Spontaneous Combustion : Pipes and Tobaccos Magazine

Spontaneous Combustion

spontaneous_combustionby G.L. Pease

Last week, I had to replace the battery in my beloved aging Volkswagen. (Please indulge me. I promise I’ll get to the tobacco stuff in a bit.) I went out to the curb, pushed the button on my key fob, and instead of the reassuring thunk of the door lock and enthusiastic light show of the corner lights, my button pushing was met with a whim- per and a dull flicker. I know batteries don’t last forever, but this annoyed me. I’d replaced the battery only a couple of years ago—three at most. Grumbling, I borrowed a car, motored off to the auto parts store where I’d bought the last one, and stalked up to the counter.

“Hi. What can I do for you?”

“It’s battery time. Would you by any chance have a record of the last one I bought for this car?”

The helpful fellow asked for my phone number and tapped it onto his screen. Not a trace. My furrowed brows betrayed my puzzlement.

“But the records only go back a few years. How long ago do you think you
bought it?”

These last words did little to soothe a growing thought that maybe I’d bought it somewhere else. But where? I always come here.

“Just a few years, I think. Maybe I used my mobile number. Can you check that?”

Tap, tap, tap.

“Sorry. There’s no record of a battery purchase in the system under that number either. Is it for the 2000 VW?”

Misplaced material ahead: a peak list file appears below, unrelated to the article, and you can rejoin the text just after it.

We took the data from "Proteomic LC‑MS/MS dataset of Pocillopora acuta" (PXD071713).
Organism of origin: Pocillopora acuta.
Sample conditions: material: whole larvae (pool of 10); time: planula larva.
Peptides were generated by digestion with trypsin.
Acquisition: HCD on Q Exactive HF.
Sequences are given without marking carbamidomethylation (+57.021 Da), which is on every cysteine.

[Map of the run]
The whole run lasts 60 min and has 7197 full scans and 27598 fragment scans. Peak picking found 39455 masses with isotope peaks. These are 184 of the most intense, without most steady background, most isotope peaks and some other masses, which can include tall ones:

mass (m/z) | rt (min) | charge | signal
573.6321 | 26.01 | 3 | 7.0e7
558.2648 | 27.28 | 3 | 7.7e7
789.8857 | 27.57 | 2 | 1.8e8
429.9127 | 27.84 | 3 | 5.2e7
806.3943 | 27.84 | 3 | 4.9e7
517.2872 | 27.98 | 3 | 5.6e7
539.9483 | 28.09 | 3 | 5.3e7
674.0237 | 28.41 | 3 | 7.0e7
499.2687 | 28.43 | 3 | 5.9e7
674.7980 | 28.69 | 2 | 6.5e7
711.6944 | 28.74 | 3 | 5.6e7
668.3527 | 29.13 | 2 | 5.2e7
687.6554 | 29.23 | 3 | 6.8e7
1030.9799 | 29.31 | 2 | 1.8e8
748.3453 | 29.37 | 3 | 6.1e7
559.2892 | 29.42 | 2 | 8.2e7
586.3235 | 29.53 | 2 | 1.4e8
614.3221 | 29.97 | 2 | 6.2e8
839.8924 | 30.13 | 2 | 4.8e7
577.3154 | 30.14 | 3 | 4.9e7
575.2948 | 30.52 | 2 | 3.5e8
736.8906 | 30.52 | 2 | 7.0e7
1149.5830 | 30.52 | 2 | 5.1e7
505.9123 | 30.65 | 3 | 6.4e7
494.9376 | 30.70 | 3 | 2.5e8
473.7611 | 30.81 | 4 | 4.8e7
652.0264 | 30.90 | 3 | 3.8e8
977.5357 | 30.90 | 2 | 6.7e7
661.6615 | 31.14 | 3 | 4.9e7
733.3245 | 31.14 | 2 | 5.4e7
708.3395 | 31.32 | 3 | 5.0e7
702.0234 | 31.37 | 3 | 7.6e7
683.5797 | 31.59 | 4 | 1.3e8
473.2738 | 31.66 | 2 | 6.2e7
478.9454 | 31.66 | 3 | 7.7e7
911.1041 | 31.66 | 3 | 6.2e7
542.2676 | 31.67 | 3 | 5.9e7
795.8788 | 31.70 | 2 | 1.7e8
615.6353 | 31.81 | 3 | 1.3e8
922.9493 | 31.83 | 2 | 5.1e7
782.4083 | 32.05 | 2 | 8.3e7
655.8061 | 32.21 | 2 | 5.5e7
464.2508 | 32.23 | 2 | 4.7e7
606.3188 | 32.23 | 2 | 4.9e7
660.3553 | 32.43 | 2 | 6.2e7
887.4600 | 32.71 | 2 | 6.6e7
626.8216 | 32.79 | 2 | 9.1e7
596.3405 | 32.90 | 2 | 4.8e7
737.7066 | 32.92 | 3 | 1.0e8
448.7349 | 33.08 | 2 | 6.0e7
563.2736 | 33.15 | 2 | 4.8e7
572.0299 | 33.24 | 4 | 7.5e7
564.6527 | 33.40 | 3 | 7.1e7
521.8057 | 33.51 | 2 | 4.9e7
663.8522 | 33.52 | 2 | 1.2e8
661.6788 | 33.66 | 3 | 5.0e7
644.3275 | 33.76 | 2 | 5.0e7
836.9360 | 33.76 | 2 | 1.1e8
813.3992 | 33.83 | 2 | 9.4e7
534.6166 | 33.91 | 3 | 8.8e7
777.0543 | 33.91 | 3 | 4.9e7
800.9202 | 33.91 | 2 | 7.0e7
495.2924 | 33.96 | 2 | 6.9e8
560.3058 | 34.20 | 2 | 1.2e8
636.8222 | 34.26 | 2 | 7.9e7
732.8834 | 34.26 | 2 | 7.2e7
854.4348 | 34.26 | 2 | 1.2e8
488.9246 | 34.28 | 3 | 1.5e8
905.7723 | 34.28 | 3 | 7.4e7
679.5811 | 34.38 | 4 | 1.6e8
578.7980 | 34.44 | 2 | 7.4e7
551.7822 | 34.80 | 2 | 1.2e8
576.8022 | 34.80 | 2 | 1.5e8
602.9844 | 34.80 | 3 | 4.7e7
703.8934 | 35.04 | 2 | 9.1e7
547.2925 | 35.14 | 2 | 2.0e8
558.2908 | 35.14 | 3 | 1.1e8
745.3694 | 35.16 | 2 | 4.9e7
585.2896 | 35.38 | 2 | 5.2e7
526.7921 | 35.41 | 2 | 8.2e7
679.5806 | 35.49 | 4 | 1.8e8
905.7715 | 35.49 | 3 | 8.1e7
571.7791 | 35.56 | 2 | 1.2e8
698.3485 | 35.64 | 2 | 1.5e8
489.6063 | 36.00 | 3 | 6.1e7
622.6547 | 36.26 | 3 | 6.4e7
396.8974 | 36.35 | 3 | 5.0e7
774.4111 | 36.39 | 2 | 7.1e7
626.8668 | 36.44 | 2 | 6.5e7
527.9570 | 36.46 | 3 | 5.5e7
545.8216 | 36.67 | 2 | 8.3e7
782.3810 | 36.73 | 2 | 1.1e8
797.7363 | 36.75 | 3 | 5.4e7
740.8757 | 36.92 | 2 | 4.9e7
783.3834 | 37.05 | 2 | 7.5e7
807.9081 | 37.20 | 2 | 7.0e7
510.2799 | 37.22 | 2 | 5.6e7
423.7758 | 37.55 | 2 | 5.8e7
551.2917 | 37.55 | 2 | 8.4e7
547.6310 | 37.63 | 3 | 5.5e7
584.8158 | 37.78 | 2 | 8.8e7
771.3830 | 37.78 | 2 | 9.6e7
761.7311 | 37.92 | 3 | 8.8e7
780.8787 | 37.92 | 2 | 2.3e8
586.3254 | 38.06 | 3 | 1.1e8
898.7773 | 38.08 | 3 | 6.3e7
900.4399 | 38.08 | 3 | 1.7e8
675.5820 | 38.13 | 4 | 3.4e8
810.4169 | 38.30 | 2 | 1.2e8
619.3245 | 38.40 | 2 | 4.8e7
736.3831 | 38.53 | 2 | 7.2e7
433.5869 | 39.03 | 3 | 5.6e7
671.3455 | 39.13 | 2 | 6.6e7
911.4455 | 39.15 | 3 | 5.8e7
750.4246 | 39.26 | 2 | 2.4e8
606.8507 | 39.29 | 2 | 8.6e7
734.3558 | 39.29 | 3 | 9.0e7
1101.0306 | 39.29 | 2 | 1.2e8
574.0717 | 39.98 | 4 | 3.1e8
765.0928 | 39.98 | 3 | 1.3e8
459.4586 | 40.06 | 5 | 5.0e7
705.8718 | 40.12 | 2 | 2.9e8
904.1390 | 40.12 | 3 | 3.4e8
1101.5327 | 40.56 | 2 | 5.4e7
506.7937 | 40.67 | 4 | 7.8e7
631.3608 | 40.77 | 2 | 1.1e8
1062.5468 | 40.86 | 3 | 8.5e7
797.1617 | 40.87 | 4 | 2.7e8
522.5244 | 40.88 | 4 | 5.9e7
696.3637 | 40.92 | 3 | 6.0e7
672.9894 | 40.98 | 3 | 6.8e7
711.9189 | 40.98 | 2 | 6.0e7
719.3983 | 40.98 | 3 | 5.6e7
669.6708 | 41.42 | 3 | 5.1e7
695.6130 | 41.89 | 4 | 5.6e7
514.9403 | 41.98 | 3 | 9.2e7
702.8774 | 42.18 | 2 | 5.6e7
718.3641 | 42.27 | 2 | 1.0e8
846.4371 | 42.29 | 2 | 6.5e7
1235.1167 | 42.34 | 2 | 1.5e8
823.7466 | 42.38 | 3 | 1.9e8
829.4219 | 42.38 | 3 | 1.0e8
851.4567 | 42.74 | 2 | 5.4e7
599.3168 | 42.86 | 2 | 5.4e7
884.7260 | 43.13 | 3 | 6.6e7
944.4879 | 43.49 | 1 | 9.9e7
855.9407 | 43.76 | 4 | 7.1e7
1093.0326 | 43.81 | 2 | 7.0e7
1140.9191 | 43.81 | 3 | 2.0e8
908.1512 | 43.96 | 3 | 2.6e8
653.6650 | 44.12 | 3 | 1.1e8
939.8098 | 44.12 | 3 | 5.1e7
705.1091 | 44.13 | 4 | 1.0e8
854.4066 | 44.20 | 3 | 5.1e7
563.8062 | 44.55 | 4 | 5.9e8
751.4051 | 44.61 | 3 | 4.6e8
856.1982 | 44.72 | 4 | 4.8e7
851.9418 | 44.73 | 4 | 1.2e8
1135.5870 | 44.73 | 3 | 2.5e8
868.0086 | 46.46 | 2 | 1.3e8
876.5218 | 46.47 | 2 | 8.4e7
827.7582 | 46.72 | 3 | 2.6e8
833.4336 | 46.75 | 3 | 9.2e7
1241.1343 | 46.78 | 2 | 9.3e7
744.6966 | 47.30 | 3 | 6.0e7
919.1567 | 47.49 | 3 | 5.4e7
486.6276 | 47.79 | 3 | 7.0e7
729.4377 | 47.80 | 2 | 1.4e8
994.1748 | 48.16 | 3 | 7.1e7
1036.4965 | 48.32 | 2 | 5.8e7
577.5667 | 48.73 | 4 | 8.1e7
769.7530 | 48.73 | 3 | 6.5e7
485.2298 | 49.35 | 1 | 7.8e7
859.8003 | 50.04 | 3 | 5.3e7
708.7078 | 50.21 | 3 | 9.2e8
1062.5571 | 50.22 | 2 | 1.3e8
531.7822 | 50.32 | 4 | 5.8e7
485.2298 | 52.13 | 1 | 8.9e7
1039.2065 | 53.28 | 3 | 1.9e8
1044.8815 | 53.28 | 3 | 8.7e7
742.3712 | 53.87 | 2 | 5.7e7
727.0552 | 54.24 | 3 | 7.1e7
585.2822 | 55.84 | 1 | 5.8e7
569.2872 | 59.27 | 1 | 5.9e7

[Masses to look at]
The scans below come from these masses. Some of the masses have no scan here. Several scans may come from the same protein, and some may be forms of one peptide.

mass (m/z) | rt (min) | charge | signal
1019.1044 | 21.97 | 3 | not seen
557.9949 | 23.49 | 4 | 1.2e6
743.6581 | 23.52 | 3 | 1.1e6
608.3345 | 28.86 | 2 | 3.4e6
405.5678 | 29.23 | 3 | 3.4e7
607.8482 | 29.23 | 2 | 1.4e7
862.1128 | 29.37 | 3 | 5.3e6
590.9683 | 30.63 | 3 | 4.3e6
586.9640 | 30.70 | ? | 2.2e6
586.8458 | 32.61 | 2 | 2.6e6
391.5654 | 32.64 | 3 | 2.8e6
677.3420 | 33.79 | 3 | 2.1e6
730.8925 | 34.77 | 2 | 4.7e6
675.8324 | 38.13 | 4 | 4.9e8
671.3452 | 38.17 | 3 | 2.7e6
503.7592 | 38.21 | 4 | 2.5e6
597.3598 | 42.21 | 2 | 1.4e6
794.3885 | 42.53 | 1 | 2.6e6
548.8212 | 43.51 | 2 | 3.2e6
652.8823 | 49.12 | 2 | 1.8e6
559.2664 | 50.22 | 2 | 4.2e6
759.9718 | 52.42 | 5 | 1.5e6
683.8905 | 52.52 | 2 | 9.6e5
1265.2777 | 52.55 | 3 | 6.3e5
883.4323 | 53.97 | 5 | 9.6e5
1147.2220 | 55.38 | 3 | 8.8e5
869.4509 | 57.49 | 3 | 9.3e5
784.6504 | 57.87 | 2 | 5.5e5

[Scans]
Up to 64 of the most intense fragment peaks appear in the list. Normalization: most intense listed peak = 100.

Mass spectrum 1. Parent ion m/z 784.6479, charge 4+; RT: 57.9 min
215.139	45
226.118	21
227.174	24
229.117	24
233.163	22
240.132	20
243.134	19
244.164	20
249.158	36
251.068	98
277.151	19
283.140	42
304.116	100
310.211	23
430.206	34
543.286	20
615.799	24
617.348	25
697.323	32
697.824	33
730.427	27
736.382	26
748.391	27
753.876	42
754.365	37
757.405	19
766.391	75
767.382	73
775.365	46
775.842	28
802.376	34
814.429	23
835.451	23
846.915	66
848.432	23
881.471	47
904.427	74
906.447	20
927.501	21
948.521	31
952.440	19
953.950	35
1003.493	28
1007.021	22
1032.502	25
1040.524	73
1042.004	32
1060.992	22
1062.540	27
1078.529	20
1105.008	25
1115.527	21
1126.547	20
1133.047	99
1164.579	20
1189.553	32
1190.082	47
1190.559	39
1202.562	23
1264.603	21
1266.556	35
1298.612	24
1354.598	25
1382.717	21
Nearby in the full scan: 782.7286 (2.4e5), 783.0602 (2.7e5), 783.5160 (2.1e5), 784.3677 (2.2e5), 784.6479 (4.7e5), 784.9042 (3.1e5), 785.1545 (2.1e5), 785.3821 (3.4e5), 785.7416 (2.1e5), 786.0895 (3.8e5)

He tapped a couple more times and almost instantly had the part number for the replacement, gave me the price for a couple options, wandered to the back of
the store and returned lugging my new battery. After a few more moments of tapping on his screen, he presented me with a hefty bill. Still clinging to my own version of temporal reality, I muttered that batteries seem to have gotten dramatically more expensive in such a short time.

“When you take the old one out,” he gently suggested, obviously feeling sorry for me in my apparent confusion, “there will be a sticker on the side,” then pointed, “like this one, that shows the date it was manufactured. We only keep them around for a few months, so that’ll give you a good idea of how long ago you bought it.”

Unconvinced, I schlepped my shiny new battery home, grabbed the necessary tools and set to work replacing the old one. A couple bruised knuckles and muttered expletives later, with every- thing buttoned up and tested, I turned my attention to wiping the grime off the side of the coffin of the deceased so I could read the sticker. August 2006. Nearly 10 years ago. Apparently, the battery in my brain’s internal time- keeper is also in need of some attention.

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Category: Spontaneous combustion, Spring 2016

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